Dave Eggers - Quotes

There are 64 quotes by Dave Eggers at 95quotes.com. Find your favorite quotations and top quotes by Dave Eggers from this hand-picked collection about time, home. Feel free to share these quotes and sayings on Facebook, Pinterest, Tumblr & Twitter or any of your favorite social networking sites.

I am a bike enthusiast; there's a certain amount of romance to bikes. They're both beautiful and utilitarian. ---->>>

Because I grew up with this naive expectation of people doing right, I get shocked by every little violation. ---->>>

It's not that our family has no taste, it's just that our family's taste is inconsistent.

It's not that our family has no taste, it's just that our family's taste is inconsistent.

Some of these kids just don't plain know how good they are: how smart and how much they have to say. You can tell them. You can shine that light on them, one human interaction at a time. ---->>>

Through the small tall bathroom window the December yard is gray and scratchy, the tree calligraphic. ---->>>

So this is the space during tutoring hours. It's very busy. Same principles: one-on-one attention, complete devotion to the students' work and a boundless optimism and sort of a possibility of creativity and ideas. ---->>>

I think I'm far too hopeful and trusting. That's something I got from my mum. ---->>>

You can do and use the skills that you have. The schools need you. The teachers need you. Students and parents need you. They need your actual person: your physical personhood and your open minds and open ears and boundless compassion, sitting next to them, listening and nodding and asking questions for hours at a time. ---->>>

I can remember exactly where I sat when my teacher first read Roald Dahl's 'James and the Giant Peach'.

I can remember exactly where I sat when my teacher first read Roald Dahl's 'James and the Giant Peach'.

I think almost every writer in the world would hope that books would be always talked about with respect and civility and depth and seriousness. ---->>>

I met a lot of great people in Saudi Arabia and I'd like to see them again. And I'd love to spend more time in the desert and in the mountains. I felt really at home there. ---->>>

I think newspapers shouldn't try to compete directly with the Web, and should do what they can do better, which may be long-form journalism and using photos and art, and making connections with large-form graphics and really enhancing the tactile experience of paper. ---->>>

The key thing is, even if you only have a couple of hours a month, those two hours shoulder-to-shoulder, next to one student, concentrated attention, shining this beam of light on their work, on their thoughts and their self-expression, is going to be absolutely transformative, because so many of the students have not had that ever before. ---->>>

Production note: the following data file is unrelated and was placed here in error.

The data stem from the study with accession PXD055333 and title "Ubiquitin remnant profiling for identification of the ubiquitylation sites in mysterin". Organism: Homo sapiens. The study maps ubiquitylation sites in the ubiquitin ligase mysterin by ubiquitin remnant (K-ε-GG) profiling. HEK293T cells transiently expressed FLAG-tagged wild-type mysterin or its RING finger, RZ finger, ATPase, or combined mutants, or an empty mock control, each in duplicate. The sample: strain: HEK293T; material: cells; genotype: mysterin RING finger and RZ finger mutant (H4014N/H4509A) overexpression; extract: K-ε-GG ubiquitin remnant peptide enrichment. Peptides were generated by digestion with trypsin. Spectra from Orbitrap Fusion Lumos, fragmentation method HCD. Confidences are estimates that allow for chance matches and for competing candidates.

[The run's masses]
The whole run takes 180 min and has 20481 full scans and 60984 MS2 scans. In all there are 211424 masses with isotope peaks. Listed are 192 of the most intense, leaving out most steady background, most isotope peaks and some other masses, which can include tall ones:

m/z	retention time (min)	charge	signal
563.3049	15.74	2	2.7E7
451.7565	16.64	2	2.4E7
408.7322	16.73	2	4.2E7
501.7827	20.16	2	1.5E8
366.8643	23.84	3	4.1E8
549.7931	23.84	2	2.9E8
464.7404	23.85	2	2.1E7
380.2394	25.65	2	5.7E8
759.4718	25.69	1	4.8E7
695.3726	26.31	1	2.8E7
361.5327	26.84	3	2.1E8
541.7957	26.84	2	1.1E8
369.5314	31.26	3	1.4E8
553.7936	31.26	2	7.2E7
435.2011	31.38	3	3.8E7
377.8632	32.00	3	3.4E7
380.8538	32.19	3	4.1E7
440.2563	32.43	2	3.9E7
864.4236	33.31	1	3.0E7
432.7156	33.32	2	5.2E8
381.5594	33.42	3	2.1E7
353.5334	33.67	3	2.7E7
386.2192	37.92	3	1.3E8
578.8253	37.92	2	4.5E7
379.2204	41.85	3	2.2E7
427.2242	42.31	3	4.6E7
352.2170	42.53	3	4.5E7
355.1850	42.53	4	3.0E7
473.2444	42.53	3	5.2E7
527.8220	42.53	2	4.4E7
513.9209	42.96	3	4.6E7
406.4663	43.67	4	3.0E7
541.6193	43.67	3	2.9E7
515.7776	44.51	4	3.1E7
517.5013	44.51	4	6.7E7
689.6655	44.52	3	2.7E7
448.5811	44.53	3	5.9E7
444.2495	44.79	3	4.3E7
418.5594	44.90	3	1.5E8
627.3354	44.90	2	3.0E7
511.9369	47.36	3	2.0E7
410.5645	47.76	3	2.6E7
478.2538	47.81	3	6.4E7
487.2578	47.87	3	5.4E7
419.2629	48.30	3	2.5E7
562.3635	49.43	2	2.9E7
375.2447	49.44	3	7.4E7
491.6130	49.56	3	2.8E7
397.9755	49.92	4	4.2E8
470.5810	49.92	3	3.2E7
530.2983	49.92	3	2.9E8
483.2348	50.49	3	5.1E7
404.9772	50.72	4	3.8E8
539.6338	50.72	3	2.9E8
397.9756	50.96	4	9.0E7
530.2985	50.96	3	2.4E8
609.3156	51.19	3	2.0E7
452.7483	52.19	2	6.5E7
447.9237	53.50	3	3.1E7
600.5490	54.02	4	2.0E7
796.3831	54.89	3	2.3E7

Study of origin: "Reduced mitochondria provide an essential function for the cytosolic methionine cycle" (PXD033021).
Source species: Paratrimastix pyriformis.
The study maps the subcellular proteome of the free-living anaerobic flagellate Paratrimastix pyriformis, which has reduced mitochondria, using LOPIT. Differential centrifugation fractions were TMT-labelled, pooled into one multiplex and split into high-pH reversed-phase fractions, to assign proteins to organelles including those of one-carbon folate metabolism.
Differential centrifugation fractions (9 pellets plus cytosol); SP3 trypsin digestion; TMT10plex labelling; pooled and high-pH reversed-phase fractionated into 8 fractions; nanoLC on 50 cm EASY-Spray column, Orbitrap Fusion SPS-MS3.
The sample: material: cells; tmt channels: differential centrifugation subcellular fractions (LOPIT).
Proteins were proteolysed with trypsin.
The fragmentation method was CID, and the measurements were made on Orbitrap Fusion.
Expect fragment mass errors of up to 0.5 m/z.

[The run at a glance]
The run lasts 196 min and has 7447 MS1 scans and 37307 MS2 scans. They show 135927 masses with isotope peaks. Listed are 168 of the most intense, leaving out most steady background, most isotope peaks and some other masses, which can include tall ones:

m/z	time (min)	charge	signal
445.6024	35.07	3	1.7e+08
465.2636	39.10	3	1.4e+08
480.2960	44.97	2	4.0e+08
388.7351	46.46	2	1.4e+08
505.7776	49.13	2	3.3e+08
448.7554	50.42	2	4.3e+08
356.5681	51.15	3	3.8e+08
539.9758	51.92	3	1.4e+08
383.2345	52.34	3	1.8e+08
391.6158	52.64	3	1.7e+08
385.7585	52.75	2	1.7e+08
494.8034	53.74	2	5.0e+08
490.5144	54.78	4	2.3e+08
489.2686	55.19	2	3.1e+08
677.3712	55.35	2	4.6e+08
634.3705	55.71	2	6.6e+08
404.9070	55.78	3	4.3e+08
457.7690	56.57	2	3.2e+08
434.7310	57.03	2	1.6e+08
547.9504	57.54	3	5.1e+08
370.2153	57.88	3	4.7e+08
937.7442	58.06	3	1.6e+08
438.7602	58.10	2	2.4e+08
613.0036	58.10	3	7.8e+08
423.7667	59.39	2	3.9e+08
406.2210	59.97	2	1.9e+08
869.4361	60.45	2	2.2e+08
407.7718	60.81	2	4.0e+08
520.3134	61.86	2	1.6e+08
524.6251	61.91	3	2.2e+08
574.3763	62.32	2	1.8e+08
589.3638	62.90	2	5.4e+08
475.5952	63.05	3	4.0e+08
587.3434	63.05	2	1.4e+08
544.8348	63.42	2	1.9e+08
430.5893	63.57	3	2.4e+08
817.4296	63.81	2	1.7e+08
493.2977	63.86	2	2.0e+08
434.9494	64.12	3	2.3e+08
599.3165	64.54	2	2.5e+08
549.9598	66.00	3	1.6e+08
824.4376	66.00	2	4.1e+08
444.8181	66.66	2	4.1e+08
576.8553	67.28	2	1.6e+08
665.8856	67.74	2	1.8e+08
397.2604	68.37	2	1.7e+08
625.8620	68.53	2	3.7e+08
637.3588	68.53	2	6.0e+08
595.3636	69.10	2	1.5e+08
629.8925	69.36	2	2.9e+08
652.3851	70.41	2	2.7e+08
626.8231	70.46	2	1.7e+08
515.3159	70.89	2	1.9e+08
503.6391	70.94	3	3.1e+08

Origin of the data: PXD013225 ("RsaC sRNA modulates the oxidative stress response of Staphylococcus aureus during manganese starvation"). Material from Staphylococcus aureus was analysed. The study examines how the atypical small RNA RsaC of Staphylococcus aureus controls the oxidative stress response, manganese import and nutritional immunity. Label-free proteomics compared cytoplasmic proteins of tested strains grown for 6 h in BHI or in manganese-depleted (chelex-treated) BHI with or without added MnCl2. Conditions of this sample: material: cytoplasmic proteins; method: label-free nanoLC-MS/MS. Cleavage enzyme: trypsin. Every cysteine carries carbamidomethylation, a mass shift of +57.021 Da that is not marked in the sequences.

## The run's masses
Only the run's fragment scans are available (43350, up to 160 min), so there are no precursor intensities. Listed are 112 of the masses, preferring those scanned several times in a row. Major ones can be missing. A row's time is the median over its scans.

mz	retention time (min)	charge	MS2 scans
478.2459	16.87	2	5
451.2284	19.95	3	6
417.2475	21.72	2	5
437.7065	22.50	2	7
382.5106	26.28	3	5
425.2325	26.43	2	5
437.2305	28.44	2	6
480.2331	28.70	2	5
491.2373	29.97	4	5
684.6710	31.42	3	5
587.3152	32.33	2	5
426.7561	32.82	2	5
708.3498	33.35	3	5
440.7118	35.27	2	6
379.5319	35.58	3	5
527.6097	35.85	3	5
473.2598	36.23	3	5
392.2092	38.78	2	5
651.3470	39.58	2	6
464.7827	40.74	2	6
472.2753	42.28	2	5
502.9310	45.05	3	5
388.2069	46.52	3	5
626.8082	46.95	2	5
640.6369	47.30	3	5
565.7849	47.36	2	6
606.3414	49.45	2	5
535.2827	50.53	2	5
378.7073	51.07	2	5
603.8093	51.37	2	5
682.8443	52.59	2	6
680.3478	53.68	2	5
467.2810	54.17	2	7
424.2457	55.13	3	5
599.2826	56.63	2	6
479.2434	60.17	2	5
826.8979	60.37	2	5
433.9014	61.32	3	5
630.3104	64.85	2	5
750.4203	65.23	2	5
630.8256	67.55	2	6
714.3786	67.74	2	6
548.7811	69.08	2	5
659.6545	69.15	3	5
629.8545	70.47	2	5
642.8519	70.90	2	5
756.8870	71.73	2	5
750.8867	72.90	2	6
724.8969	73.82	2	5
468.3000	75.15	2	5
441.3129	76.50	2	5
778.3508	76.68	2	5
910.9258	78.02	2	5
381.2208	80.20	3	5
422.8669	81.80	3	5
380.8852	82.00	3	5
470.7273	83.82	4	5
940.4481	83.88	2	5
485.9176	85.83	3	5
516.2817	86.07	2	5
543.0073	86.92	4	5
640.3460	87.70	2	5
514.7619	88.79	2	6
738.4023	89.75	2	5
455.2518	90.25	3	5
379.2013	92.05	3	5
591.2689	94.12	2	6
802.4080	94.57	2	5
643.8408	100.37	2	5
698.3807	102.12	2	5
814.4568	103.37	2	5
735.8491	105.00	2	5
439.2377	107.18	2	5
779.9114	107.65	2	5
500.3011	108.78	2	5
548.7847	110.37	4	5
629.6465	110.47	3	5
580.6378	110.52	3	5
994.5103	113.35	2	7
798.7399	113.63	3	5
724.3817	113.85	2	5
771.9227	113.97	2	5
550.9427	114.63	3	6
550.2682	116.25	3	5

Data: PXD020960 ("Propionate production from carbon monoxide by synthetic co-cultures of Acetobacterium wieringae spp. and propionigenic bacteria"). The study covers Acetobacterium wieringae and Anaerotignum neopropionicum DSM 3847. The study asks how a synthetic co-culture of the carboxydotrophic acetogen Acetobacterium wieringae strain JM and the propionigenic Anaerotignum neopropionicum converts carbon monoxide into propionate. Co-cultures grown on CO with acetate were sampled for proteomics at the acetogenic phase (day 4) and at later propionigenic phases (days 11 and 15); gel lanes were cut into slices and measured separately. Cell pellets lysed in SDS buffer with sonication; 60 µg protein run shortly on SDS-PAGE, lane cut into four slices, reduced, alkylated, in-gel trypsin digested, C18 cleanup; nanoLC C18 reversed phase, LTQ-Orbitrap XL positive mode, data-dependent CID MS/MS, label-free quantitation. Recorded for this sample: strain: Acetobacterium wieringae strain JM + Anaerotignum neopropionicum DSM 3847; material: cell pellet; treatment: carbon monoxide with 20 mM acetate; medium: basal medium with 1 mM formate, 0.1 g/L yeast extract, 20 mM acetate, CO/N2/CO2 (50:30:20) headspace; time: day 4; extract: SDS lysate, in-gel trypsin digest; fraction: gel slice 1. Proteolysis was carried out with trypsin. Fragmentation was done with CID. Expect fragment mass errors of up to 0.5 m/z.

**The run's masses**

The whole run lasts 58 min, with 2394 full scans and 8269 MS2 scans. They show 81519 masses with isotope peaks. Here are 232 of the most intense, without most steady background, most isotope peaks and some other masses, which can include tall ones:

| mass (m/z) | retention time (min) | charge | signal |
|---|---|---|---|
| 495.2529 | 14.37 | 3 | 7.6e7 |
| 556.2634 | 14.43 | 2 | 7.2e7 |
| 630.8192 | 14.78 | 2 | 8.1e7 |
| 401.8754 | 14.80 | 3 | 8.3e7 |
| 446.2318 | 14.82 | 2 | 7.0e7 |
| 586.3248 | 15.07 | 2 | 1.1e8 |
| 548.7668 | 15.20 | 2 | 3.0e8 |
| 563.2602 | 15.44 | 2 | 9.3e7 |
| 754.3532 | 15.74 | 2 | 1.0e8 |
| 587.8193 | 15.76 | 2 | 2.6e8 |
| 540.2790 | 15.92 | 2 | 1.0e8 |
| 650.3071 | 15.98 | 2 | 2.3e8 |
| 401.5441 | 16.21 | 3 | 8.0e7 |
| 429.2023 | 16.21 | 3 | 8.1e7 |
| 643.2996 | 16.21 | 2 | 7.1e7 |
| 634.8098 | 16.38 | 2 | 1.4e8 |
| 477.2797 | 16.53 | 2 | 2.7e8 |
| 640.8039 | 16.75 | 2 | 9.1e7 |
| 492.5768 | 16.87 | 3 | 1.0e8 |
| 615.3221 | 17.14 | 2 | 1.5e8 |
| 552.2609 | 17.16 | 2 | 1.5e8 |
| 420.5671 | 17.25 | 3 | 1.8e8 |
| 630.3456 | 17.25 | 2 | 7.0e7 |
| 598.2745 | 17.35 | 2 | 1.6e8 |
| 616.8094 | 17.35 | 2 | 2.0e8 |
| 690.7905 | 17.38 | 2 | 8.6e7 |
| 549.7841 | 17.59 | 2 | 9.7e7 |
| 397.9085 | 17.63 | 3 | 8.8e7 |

But you know, there's something about the kids finishing their homework in a given day, working one-on-one, getting all this attention - they go home, they're finished. They don't stall, they don't do their homework in front of the TV. ---->>>

People are strange, but more than that, they're good. They're good first, then strange. ---->>>

I've never had WiFi at home. I'm too easily distracted, and YouTube is too tempting. ---->>>

But Saudi Arabia is surprising in a lot of ways. Like any place, or any people, it relentlessly defies easy categorization. ---->>>

I publish my own books, so there isn't a certain editor I owe the book to at a publishing house. ---->>>

And what we were trying to offer every day was one-on-one attention. The goal was to have a one-to-one ratio with every one of these students. ---->>>

Having lost people when they were young, you feel intimately acquainted with mortality, I guess. Though I procrastinate worse than anybody. ---->>>

I don't mean to beat a made-in-America drum, but I would be lying if I said it doesn't feel somehow right to be printing books in the U.S. ---->>>

You treat a kid with respect and as an adult you talk to them as if they're smart people. But you don't throw at them the trappings of adulthood and you know, the darker stuff. ---->>>

Every time I get through the work on a book of nonfiction, I say I'll never do it again; it takes so much out of you. ---->>>

I went to public school all my life and all through college and I liked it. ---->>>

The only thing that everyone needs to look out for is keeping the students reading through high school and thereafter. ---->>>

When I'm doing work online or on the computer, it's one thing. When I want to read, I want to go elsewhere, and I want to be away from the screen. ---->>>

I think there's a future where the Web and print coexist and they each do things uniquely and complement each other, and we have what could be the ultimate and best-yet array of journalistic venues. ---->>>

Also, I need deadlines, just like everybody else, especially coming from magazines, newspapers, and stuff like that. I need daily or weekly deadlines to get stuff done, or I continue to do things and not go off on a year of unproductivity. ---->>>

When anybody starts out with a memoir, you get the impulse to tell your own story with your own voice, and you get all that out in one fell swoop sometimes. ---->>>

But there was something psychological happening there that was just a little bit different. And the other thing was, there was no stigma. Kids weren't going into the 'Center-for-Kids-That-Need-More-Help' or something like that. It was 826 Valencia. ---->>>

High school teachers who want to get reluctant readers turned around need to give the students some say in the reading list. Make it collaborative: The students will feel ownership, and everyone will dig in. ---->>>